Everybody expected Juan Antonio Pizzi to be at the World Cup, but not with Saudi Arabia.
Fresh from winning the Copa America Centenario with Chile, the Argentine embarked on a disastrous CONMEBOL qualifying campaign which saw the country's ‘golden generation’ miss out.
Alexis Sánchez’s loss, however, is Yahya Al-Shehri’s gain.
The talented trequartista stars on the cover of FIFA games in his home country and it’s easy to see why: his sparkling form for Ettifaq saw him make a record move to Al-Nassr in 2013, in a sign of his growing profile.
This season, Al-Nassr might have laboured behind eventual champions Al-Hilal but Al-Shehri wasn’t around for the victory party, having joined Spanish outfit Léganes in January.
The move, which saw a clutch of the country’s brightest talents transfer to Spain, was greeted with ridicule in most quarters.
A subsequent failure to appear in any league fixtures lent weight to the criticism but woe befall any defence that fails to appreciate the talents of ‘the Arabic Messi’ fully.
Having been capped at various levels by his country, Al-Shehri finally made his debut for the Green Falcons in 2009.
Nestled behind predatory striker Mohammed Al-Sahlawi, Al-Shehri will look to exploit the pace and trickery of Fahad Al-Muwallad and Salem Al-Dawsari.
Both players spent the latter half of the campaign with Villarreal and Levante respectively; both, like their compatriot, struggled to make an impact.
All three, however, will be eager to impress on their nations’ first World Cup appearance in three attempts.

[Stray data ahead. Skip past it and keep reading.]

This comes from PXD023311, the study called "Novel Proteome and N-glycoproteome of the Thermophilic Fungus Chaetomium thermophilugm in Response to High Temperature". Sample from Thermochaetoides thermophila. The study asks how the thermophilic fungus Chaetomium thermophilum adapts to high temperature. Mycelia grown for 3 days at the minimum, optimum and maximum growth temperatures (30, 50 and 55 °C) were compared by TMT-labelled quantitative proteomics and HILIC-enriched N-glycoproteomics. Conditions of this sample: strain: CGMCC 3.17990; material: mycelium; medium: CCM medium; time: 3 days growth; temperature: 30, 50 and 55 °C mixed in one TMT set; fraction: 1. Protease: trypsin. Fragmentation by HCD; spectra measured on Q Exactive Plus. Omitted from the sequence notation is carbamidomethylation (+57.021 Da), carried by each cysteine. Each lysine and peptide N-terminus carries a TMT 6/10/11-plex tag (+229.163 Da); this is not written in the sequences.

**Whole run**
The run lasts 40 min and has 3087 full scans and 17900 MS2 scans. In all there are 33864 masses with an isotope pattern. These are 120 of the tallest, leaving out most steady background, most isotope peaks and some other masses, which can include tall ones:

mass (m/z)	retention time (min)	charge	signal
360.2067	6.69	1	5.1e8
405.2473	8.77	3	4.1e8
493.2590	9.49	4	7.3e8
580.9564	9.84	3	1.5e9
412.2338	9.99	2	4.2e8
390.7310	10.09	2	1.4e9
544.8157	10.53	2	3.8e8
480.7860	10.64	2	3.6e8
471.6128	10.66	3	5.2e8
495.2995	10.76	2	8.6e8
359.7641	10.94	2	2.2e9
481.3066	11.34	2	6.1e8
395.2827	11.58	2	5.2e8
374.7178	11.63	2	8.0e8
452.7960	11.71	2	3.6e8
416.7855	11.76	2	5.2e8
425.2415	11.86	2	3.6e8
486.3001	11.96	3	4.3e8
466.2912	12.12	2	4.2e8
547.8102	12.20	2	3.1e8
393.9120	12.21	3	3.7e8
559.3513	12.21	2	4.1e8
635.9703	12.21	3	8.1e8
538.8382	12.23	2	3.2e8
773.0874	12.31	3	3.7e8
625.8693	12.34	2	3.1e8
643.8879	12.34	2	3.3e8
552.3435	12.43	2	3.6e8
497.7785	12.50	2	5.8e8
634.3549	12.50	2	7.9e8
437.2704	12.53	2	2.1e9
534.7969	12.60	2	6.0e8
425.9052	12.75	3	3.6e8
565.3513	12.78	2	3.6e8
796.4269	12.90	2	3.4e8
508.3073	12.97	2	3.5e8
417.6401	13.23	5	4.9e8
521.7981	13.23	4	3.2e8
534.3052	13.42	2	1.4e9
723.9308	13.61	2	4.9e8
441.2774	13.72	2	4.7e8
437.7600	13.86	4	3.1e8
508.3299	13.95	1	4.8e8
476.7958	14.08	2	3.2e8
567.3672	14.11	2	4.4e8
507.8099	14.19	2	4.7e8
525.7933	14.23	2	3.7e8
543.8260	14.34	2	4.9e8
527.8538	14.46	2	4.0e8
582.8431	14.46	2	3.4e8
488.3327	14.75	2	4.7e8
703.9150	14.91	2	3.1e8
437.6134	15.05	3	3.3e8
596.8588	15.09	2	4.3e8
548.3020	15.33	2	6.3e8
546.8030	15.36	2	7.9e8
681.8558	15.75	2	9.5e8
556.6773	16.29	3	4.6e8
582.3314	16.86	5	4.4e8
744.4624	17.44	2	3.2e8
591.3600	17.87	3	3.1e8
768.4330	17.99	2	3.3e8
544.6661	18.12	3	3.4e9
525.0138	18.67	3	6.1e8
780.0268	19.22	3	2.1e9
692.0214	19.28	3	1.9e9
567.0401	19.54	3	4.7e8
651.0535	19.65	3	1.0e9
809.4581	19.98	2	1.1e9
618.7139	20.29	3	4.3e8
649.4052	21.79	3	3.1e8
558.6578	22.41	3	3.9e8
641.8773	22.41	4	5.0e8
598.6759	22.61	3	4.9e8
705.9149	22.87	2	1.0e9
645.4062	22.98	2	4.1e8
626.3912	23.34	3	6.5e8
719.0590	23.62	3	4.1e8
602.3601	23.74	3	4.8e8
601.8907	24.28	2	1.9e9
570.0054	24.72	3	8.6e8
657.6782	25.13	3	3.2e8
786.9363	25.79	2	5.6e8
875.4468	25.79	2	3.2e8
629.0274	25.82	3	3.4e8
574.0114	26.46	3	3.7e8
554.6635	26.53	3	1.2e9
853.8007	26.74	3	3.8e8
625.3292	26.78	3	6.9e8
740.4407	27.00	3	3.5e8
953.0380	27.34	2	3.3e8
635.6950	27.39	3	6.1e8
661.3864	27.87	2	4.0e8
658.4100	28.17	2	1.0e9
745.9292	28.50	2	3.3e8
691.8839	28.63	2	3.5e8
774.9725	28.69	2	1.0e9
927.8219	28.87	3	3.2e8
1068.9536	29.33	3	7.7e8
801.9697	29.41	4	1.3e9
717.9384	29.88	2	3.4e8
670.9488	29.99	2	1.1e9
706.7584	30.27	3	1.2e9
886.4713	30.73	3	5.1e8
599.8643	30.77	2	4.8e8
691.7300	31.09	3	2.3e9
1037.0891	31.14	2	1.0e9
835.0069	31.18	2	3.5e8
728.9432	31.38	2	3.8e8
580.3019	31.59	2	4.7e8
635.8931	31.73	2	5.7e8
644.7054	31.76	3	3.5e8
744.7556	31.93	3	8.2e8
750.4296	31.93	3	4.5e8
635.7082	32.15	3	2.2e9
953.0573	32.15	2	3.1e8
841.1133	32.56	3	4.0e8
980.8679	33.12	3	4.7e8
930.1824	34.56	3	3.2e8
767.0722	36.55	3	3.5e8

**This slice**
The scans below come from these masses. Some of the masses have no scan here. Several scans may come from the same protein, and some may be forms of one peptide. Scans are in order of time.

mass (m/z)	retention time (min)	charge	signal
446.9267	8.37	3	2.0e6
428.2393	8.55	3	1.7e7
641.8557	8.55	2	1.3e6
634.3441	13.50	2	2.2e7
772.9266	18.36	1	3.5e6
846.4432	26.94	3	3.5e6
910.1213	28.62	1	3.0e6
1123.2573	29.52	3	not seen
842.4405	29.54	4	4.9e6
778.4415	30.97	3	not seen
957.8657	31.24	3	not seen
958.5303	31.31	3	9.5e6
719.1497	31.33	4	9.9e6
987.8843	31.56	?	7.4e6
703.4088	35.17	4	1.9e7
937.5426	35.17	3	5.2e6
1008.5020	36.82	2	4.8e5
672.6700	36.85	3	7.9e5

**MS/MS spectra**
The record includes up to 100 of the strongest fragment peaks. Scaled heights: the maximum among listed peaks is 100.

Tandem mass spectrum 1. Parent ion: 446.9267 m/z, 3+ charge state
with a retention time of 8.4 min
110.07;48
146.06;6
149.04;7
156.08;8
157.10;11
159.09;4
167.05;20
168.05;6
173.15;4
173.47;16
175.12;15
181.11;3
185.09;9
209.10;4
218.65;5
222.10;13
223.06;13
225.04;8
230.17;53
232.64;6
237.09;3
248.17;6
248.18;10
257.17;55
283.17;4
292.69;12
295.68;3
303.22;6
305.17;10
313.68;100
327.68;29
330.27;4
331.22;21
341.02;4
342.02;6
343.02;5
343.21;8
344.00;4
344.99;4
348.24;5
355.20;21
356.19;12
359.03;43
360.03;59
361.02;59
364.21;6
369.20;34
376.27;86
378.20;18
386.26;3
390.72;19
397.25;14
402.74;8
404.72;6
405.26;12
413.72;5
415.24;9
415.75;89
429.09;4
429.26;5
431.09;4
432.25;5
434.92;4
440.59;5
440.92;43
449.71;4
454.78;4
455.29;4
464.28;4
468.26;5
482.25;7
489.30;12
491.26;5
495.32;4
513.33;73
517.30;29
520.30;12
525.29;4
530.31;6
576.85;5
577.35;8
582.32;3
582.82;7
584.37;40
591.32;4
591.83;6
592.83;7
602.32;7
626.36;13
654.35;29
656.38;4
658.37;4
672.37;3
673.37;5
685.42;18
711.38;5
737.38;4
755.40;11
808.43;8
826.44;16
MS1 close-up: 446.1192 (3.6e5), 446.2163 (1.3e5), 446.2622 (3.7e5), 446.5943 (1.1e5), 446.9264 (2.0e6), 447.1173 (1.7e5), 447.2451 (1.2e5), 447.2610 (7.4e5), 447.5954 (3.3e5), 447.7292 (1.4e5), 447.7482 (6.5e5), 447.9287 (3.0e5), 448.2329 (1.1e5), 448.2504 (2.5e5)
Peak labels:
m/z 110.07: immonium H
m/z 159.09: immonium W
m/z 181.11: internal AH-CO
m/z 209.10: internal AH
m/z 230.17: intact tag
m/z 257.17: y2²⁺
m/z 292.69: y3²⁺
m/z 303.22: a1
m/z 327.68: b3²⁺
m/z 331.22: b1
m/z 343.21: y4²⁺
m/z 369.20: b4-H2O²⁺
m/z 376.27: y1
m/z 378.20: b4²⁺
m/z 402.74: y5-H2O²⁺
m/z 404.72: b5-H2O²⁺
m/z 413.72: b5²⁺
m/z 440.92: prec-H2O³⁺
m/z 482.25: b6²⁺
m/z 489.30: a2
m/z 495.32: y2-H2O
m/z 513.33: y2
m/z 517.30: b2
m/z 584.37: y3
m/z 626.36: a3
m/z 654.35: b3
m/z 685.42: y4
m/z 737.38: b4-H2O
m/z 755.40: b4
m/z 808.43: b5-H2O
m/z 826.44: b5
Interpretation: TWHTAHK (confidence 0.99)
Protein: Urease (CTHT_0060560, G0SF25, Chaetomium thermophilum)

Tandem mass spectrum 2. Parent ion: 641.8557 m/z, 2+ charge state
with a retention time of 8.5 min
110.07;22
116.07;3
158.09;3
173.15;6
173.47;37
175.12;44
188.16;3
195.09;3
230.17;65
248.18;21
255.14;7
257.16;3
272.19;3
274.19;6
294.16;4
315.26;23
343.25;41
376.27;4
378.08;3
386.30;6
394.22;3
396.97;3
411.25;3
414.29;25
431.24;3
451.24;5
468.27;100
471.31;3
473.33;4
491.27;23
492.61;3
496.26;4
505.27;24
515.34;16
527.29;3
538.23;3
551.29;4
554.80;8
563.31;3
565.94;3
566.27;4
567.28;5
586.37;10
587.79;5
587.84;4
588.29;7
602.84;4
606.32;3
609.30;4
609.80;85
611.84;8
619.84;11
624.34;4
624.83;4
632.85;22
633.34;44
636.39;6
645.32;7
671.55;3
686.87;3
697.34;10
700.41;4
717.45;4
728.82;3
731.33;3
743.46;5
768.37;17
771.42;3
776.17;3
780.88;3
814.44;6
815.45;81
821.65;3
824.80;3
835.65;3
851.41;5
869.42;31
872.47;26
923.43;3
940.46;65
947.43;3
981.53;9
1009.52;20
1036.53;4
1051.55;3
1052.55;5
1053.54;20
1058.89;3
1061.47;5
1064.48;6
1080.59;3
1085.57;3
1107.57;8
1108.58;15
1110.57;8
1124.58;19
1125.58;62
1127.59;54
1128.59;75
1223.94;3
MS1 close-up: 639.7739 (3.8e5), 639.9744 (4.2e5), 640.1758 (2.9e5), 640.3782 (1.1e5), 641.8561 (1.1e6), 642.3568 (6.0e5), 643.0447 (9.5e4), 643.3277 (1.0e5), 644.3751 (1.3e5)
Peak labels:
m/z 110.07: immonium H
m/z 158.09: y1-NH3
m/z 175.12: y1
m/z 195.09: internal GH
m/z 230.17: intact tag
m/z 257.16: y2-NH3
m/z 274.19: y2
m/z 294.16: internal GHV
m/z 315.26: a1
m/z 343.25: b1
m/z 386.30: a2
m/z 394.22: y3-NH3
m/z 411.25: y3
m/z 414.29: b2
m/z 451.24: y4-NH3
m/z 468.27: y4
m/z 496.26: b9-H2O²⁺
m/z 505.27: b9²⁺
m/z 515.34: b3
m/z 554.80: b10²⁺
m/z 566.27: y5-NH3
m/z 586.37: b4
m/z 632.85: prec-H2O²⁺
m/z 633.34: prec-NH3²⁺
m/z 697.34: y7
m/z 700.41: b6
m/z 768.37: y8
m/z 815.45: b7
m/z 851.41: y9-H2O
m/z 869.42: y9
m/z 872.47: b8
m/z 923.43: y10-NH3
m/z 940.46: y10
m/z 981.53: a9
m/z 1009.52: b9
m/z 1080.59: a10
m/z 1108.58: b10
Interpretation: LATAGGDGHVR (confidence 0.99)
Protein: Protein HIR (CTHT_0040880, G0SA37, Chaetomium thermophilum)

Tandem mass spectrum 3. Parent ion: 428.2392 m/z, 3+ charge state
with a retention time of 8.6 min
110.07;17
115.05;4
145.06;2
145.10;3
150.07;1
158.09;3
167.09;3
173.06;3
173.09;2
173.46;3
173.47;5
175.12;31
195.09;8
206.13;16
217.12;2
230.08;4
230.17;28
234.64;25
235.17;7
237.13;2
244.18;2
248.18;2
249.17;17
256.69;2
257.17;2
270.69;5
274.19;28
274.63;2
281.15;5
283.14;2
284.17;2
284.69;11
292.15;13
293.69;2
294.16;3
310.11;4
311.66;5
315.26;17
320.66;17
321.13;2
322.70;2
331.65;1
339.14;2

Al-Shehri has all the attributes one would expect in a creative midfielder.
Slight, jinking and blessed with a poisonous left foot, the 27-year-old loves to come deep in order to prompt offensive plays.
He is as comfortable cutting in from the right-hand side as he is threading gentle passes through the middle with Al-Sahlawi hoping to feed on his creativity to augment a record boasting 28 goals in 37 appearances.
Living rigorously to type, Al-Shehri shares most of the traditional weaknesses for a player of his position. He is small and stocky, and, at 5 foot 4, few would claim he is a natural athlete. Given close attention by a robust defence, he can be bullied out of games.
REUTERS/Marcelo Del Pozo
Al-Shehri can usefully find his teammates in space, but will largely struggle if the players in front of him fail to make the requisite effort. In those circumstances, his strengths are largely nullified.
The youngster might be flattered by comparisons with Messi, but a negligent opponent could be made to pay if they fail to account for his impish talents properly.
In an age of scrupulous scouting and pivot tables, he really shouldn’t be an unknown quantity heading into the first game against Russia on June 12th.
Anything other than bottom place in the group would represent a massive coup for the Saudis, but any hopes of doing it rely heavily on their silky playmaker.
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